The European Research Council (ERC) has a mission to cultivate a sense of adventure. The best scholars are natural risk takers. They play with ideas, ask questions and don't always know where they are going. The ERC is seeking excellent researchers who are driven by that endless curiosity and can up with brilliant intuitions and ideas.
The ERC wants to encourage the highest quality research in Europe trough competitive funding and to support investigator-initiated frontier research across all fields of research, on the basis of scientific excellence through a bottom-up, individual-based, pan-European competition.
Being "investigator-driven", or "bottom-up", in nature, the ERC approach allows researchers to identify new opportunities and directions in any field of research, rather than being led by priorities set by politicians. This approach ensures that funds are channelled into new and promising areas of research with a greater degree of flexibility.
Founded in 2007, the ERC works hard to incubate top level research that might help transform tomorrow's world. After 5 years of existing, it can be said that the ERC is a success story with more that 2600 funded proposals in more than 480 different host institutions in 26 different countries. Given that it is highly competitive, the success rate is of 12%, because "excellence attracts excellence".
It is composed of an Executive Agency and a Scientific Council. The latter sets the ERC scientific strategy and consists of 22 top scientists and scholars. The ERC is led by President Prof. Helga Nowotny and the Scientific Council is represented in Brussels by Secretary General Prof. Donald Dingwell. The ERC Executive Agency implements the "Ideas" Specific Programme and is lead by Director (ad int.) Pablo Amor.
Individual applicants from outside Europe are also welcome. The ERC is looking for the best people, EU national or not, to work in Europe. The ERC is a first pan-European organization with an average of €1 billion a year on grants. Its budget for the period 2007-2013 is €7.5 billion, which is €1.1 billion per year. ERC grant holders can work a significant amount of time per year outside Europe, which opens the possibly to maintain an affiliation with their countries of origin if wished. Since 2007, six researchers of South American origin have been awarded ERC grants (four Argentines, one Brazilian and one Venezuelan).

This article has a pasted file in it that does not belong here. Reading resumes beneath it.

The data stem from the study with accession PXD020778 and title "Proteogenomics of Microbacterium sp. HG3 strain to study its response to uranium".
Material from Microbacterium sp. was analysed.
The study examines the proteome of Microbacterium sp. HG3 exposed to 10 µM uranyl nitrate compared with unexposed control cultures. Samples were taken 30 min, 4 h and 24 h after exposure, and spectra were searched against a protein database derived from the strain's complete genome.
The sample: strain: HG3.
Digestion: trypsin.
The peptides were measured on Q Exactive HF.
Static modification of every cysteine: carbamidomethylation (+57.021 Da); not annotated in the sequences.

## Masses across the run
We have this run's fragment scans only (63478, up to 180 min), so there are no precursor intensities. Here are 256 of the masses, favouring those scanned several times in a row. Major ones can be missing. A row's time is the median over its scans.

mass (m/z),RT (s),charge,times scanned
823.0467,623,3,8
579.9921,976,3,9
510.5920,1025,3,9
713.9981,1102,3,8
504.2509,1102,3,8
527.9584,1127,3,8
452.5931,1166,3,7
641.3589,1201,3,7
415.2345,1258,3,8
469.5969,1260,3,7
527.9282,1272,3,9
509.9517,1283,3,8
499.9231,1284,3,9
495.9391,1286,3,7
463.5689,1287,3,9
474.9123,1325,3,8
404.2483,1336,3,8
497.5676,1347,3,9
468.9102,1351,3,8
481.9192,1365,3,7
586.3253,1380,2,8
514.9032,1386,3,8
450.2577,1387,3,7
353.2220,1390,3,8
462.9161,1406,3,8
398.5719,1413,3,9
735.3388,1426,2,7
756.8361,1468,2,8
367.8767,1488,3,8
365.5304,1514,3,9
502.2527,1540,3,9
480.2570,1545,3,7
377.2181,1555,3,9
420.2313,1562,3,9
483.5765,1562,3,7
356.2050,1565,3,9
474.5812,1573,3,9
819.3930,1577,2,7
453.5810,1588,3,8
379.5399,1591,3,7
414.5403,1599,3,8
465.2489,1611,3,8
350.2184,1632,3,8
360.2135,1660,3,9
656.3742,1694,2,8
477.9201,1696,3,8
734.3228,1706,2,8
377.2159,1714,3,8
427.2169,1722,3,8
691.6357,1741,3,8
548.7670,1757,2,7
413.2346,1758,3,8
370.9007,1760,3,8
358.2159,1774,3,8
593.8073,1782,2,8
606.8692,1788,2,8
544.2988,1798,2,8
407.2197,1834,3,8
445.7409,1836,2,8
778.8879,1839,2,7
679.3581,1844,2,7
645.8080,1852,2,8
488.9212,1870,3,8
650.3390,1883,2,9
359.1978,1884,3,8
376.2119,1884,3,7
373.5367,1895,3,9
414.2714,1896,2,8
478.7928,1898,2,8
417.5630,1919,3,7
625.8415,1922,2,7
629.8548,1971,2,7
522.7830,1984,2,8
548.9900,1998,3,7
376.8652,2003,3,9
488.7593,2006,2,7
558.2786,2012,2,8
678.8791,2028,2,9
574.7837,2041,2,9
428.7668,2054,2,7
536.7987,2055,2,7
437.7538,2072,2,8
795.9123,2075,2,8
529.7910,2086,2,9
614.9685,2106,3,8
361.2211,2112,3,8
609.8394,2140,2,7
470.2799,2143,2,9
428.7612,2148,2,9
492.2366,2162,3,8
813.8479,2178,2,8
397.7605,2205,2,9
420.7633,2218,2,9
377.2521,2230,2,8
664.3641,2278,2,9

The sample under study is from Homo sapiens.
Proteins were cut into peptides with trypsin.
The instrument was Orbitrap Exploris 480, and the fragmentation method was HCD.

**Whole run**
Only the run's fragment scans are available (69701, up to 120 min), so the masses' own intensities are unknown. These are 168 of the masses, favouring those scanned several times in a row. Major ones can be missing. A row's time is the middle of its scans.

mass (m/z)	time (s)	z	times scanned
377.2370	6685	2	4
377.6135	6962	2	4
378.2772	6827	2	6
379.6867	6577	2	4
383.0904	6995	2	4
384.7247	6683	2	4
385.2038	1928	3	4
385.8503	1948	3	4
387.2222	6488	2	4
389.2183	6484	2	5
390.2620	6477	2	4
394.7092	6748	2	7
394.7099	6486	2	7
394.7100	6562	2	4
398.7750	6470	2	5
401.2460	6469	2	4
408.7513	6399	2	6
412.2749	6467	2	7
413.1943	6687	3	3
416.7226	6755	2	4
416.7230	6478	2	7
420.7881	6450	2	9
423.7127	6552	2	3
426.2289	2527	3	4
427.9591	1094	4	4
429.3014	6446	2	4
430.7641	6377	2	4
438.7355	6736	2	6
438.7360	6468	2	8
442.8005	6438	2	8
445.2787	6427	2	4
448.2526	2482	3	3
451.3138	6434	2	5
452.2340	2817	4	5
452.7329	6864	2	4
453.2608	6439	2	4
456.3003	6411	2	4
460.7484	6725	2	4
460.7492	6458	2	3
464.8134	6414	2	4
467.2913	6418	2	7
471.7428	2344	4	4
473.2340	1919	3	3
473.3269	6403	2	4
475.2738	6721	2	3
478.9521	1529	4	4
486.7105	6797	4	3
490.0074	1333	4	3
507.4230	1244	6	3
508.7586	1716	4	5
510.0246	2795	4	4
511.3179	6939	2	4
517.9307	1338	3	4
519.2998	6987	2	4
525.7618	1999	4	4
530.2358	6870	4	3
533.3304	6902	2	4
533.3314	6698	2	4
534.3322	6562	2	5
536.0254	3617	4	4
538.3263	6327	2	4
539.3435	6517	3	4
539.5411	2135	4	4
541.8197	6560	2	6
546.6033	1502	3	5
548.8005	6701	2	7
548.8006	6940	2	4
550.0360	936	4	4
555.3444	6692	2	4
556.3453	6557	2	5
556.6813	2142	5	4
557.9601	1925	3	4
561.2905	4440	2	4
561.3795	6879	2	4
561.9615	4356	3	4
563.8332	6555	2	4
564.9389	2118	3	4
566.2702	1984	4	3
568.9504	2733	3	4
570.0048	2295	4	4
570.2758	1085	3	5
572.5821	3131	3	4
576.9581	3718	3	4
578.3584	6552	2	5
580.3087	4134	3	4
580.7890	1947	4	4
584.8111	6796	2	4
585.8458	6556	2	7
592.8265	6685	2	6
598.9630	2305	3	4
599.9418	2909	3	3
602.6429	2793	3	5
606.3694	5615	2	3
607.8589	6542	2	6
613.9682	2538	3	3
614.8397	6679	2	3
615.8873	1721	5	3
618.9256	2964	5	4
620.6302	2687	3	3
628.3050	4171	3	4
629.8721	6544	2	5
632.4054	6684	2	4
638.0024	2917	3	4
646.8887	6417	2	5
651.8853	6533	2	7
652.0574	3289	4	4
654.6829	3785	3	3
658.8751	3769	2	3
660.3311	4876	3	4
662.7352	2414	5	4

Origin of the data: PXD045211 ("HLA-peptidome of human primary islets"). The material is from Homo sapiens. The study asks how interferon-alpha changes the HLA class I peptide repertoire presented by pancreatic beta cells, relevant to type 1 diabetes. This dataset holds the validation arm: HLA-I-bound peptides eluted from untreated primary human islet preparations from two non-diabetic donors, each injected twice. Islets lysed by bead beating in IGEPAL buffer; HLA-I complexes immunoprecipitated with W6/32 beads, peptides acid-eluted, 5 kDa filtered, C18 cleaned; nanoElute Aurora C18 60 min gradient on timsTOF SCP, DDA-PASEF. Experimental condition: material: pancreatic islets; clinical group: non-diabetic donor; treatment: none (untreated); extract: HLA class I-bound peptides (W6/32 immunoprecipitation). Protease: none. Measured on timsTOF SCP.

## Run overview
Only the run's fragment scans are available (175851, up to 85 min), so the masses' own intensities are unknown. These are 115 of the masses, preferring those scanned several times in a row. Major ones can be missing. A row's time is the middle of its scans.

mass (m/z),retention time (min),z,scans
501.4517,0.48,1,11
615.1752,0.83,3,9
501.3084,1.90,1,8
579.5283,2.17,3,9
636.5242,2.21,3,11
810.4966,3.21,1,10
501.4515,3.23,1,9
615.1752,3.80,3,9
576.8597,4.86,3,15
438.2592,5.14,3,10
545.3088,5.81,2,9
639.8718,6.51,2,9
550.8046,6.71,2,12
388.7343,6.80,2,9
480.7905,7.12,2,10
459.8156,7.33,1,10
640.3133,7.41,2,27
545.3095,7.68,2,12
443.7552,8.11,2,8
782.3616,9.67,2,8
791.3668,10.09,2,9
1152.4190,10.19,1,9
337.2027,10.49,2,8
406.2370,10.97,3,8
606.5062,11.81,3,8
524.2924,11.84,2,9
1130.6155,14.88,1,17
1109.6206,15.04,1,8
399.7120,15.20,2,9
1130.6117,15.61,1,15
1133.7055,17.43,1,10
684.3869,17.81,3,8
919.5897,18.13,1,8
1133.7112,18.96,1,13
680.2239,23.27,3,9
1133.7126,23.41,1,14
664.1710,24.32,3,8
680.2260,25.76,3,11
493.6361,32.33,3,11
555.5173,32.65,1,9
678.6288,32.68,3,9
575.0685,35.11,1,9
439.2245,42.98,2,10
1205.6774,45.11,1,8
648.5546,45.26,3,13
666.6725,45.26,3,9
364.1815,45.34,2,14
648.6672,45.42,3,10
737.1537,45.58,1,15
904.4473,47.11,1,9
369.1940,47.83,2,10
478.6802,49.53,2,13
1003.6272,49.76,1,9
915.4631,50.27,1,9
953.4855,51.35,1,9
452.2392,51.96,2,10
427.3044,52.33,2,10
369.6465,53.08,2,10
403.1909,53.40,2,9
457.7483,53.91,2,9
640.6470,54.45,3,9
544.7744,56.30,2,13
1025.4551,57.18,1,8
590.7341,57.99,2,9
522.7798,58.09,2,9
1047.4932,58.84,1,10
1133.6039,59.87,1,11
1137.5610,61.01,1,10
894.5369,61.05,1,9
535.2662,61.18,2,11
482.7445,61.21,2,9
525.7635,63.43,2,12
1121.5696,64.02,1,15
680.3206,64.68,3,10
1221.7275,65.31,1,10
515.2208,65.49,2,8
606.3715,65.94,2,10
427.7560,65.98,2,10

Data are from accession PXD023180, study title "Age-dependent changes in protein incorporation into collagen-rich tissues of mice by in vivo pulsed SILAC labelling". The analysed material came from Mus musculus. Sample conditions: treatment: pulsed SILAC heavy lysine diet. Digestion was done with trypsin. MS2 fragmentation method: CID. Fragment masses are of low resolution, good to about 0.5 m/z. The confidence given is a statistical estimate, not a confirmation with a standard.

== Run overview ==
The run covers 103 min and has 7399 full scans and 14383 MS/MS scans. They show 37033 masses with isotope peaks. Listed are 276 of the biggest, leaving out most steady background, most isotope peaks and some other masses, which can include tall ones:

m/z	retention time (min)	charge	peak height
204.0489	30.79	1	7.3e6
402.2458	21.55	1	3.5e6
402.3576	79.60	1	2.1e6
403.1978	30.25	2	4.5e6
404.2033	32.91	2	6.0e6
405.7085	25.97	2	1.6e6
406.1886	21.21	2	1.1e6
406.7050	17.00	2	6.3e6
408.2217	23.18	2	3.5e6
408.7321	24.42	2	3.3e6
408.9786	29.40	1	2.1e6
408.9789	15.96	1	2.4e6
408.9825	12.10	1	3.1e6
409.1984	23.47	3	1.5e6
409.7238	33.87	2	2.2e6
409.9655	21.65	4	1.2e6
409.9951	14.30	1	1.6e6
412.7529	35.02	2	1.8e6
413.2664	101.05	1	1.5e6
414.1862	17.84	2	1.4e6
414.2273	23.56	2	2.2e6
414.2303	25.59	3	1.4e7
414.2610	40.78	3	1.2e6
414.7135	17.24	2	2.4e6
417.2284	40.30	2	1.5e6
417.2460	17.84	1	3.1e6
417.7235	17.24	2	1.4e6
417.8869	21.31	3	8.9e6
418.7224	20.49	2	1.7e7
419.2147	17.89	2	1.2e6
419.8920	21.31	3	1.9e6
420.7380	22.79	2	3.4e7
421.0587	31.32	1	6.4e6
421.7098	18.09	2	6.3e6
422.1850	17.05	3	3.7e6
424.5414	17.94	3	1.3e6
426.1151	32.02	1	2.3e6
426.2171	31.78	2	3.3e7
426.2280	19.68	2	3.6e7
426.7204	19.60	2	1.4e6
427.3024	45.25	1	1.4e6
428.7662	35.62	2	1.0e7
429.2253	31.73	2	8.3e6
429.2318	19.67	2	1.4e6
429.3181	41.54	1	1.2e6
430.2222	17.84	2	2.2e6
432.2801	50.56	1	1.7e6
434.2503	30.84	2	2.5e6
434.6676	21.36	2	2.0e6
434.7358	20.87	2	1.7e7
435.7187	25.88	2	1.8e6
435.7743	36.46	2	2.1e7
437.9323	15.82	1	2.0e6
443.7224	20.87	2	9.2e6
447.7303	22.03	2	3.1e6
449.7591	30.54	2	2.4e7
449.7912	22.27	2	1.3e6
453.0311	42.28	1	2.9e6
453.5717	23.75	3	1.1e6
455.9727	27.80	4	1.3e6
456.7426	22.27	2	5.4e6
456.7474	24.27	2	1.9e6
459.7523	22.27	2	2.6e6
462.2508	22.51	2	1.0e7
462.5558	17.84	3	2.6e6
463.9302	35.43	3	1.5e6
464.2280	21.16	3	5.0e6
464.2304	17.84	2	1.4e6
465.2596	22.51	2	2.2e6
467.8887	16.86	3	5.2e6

Starting with 2012, the ERC begins campaign that aims global awareness of the ERC funding opportunities and attracts top research talent to Europe. The global campaign targets over 15 countries and runs until 2014. It was launched in Canada in February this year and the ERC Secretary General has since also visited South Africa.
The Secretary General of the ERC, Prof. Donald Dingwell, visited Latin America from 23 to 28 May 2012, as part of the awareness raising campaign "ERC goes Global". He met key representatives and researchers from various research institutions in Brazil (São Paulo, Rio de Janeiro, Brasília) and Chile (Santiago de Chile), with a view to foster relations and to encourage more top talent to apply for ERC funding.
"South America is a dynamic region for addressing the fortunes of top researchers. This is a good match to the ERC…South Americans understand mobility", Prof. Dingwell said.
In Brazil, his visit was focused at São Paulo, Rio de Janeiro and Brasília. In São Paulo, he met with representatives of FAPESP, and public and private Universities of the state of São Paulo (USP, UNIVERSIA, MACKENZIE, UNICAMP, UNESP), as well as with the Brazilian Agency for Financing of the Research. In Rio de Janeiro, Prof. Dingwell met with representatives of Centre for Research of Petrobrás (CENPES), the Oswaldo Cruz Foundation (FIOCRUZ) and the Alberto Luiz Coimbra Institute for Graduate Studies and Research in Engineering (COPPE). In Brasília, the round table with representatives of Ministry of Science, Technology and Innovation (MCTI), Ministry of Education (MEC), Coordination for Improvement of Highly Educated Personnel (CAPES) and National Council for Scientific and Technological Development (CNPQ) was a part of the visit, as well as the meeting with S&T Counsellor from the EU Delegation to Brazil.